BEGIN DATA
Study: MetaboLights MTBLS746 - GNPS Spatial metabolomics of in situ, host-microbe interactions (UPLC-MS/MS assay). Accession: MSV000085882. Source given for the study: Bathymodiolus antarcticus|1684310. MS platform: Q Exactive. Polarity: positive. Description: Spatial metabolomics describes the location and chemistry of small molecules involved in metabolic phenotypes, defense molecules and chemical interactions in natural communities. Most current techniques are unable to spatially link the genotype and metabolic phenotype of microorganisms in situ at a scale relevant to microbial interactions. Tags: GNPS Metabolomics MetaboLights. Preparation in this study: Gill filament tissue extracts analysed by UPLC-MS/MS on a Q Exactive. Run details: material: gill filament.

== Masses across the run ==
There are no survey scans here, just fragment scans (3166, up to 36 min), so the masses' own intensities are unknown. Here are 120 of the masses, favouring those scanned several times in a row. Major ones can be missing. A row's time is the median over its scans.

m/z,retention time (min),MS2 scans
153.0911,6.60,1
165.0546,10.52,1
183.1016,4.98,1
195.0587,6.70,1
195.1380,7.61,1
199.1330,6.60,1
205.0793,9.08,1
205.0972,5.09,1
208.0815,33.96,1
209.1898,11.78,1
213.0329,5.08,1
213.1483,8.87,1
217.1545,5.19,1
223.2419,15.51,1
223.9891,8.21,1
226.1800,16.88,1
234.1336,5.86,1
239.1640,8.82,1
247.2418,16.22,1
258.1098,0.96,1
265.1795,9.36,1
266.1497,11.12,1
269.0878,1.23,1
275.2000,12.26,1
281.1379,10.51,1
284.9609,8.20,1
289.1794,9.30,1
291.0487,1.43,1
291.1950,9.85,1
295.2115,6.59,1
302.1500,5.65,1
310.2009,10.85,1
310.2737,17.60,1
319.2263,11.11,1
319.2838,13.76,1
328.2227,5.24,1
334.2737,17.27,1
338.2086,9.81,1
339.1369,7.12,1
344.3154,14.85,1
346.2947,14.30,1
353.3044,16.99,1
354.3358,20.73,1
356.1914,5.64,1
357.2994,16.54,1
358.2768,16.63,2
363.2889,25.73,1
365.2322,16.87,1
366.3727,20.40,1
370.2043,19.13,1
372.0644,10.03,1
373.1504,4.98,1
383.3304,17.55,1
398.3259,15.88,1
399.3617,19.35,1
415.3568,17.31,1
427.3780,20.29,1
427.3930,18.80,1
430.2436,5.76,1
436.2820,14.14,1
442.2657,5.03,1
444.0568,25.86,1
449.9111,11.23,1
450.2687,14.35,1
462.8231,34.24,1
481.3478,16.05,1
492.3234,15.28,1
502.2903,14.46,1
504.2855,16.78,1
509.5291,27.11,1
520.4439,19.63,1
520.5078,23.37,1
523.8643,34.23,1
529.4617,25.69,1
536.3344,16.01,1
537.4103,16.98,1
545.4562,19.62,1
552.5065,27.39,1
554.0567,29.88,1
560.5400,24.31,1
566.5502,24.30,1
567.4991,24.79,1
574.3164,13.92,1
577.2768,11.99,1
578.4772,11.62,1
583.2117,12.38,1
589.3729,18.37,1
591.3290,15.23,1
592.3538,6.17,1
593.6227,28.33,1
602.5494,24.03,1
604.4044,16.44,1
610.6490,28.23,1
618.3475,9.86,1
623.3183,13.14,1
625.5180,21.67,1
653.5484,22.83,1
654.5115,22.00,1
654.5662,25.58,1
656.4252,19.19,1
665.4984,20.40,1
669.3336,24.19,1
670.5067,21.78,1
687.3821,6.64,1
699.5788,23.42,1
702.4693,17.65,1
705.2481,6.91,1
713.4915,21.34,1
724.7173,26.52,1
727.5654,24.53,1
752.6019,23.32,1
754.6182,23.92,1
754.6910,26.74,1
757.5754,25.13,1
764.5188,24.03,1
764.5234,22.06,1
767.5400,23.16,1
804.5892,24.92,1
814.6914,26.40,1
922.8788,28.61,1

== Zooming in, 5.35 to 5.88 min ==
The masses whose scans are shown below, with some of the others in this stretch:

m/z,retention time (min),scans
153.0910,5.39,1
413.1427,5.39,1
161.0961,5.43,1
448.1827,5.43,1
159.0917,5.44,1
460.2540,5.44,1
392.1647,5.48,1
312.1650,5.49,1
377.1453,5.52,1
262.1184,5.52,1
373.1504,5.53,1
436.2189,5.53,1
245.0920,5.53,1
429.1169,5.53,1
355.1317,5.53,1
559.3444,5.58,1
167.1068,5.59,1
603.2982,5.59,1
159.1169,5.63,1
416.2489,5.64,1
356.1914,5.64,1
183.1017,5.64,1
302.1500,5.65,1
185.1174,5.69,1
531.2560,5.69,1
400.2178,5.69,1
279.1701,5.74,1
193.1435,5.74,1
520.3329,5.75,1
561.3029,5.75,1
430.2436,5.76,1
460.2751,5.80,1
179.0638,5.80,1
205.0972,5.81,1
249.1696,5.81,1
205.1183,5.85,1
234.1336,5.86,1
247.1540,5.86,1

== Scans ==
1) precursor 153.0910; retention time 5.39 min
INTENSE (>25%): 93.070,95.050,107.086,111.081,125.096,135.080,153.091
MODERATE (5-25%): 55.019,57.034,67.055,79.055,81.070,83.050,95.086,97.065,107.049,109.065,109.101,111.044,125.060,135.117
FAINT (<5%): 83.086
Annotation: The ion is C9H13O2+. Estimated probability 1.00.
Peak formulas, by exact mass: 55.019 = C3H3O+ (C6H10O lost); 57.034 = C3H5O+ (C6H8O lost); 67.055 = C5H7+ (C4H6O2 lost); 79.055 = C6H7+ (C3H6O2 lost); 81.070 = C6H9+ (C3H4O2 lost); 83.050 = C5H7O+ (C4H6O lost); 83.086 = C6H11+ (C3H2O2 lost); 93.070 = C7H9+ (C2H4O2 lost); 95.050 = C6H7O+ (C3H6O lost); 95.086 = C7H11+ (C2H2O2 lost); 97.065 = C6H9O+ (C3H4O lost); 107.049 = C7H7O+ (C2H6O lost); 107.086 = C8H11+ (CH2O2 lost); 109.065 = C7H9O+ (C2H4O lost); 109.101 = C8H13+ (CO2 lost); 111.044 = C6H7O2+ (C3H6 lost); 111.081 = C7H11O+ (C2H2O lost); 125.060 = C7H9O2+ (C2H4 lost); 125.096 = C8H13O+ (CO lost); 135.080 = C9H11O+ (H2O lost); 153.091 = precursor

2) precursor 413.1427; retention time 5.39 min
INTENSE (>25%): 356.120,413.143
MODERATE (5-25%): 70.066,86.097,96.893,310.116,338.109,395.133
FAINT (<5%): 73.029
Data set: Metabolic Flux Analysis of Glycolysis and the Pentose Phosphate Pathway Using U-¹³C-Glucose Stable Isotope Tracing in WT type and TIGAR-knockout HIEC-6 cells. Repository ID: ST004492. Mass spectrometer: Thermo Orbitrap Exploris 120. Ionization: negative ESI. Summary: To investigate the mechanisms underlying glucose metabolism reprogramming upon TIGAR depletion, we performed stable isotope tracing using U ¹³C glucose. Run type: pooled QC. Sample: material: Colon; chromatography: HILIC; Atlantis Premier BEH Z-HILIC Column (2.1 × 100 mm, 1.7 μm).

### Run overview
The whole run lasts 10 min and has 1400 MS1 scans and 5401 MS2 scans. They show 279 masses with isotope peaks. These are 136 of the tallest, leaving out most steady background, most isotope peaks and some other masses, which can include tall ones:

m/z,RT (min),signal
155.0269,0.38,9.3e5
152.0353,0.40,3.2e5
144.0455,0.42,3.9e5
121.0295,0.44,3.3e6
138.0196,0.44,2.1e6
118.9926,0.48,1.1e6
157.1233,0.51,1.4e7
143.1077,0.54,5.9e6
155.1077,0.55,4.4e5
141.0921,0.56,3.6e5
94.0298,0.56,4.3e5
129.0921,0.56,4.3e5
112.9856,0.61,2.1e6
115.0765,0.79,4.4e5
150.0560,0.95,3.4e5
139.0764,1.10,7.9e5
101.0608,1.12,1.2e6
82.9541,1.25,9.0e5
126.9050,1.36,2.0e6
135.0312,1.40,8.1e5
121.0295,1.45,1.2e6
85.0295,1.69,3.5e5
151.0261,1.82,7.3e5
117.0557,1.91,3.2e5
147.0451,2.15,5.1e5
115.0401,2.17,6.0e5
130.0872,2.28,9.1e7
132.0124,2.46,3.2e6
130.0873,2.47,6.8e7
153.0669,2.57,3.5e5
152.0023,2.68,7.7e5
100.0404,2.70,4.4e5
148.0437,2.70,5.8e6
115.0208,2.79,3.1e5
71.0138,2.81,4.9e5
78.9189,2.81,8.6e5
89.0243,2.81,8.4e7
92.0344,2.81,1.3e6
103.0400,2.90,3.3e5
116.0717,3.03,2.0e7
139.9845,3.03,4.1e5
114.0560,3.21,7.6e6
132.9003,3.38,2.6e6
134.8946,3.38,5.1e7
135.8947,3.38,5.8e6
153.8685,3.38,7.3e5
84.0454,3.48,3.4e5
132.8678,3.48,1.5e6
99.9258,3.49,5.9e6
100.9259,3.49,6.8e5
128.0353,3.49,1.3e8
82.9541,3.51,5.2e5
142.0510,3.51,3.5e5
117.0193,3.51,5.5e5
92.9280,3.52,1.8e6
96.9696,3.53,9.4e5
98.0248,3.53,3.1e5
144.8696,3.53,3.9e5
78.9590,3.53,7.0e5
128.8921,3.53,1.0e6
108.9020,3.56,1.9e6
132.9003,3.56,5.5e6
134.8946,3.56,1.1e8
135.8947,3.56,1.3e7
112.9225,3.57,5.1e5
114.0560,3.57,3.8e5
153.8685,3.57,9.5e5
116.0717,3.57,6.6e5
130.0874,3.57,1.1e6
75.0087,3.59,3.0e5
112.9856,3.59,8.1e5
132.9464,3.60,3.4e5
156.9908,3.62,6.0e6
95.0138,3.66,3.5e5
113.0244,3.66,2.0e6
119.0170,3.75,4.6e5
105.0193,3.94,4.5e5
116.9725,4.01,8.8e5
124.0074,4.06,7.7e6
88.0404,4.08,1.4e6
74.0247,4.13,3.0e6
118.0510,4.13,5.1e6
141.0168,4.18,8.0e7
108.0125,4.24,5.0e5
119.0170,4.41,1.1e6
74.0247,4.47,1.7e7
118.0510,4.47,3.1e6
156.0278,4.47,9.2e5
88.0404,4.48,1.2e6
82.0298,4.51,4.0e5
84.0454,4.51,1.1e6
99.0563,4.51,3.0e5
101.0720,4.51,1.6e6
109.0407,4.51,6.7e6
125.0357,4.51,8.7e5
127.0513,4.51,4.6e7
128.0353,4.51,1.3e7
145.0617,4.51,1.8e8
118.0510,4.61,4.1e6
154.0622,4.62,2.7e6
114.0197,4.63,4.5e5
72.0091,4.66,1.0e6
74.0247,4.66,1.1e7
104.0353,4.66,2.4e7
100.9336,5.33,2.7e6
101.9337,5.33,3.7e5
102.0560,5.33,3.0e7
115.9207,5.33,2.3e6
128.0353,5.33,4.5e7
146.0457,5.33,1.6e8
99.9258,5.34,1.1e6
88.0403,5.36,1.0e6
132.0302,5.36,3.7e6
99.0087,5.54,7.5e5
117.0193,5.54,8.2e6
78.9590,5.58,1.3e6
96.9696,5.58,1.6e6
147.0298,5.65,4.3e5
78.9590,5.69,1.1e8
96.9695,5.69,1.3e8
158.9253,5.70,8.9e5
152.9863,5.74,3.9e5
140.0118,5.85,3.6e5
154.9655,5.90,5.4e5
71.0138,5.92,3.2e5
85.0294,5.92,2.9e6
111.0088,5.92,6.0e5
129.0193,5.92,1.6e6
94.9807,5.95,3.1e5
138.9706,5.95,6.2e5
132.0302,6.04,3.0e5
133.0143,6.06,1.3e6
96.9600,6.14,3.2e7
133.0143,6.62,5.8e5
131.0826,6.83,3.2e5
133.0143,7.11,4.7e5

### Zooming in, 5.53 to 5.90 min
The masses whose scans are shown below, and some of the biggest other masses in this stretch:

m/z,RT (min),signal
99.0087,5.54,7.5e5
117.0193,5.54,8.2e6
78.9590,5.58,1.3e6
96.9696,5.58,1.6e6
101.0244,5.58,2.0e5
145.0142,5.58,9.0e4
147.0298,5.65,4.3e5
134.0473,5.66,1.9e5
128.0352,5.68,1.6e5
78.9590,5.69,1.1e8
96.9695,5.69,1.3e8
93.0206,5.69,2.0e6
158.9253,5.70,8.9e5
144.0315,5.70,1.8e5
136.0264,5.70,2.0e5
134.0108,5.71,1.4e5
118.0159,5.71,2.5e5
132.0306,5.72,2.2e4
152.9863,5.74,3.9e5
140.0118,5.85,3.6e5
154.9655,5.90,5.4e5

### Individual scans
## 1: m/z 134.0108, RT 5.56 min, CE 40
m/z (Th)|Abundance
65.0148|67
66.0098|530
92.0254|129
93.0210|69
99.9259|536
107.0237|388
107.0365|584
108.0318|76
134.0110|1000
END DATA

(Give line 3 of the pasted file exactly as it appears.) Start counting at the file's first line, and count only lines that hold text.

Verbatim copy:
There are no survey scans here, just fragment scans (3166, up to 36 min), so the masses' own intensities are unknown. Here are 120 of the masses, favouring those scanned several times in a row. Major ones can be missing. A row's time is the median over its scans.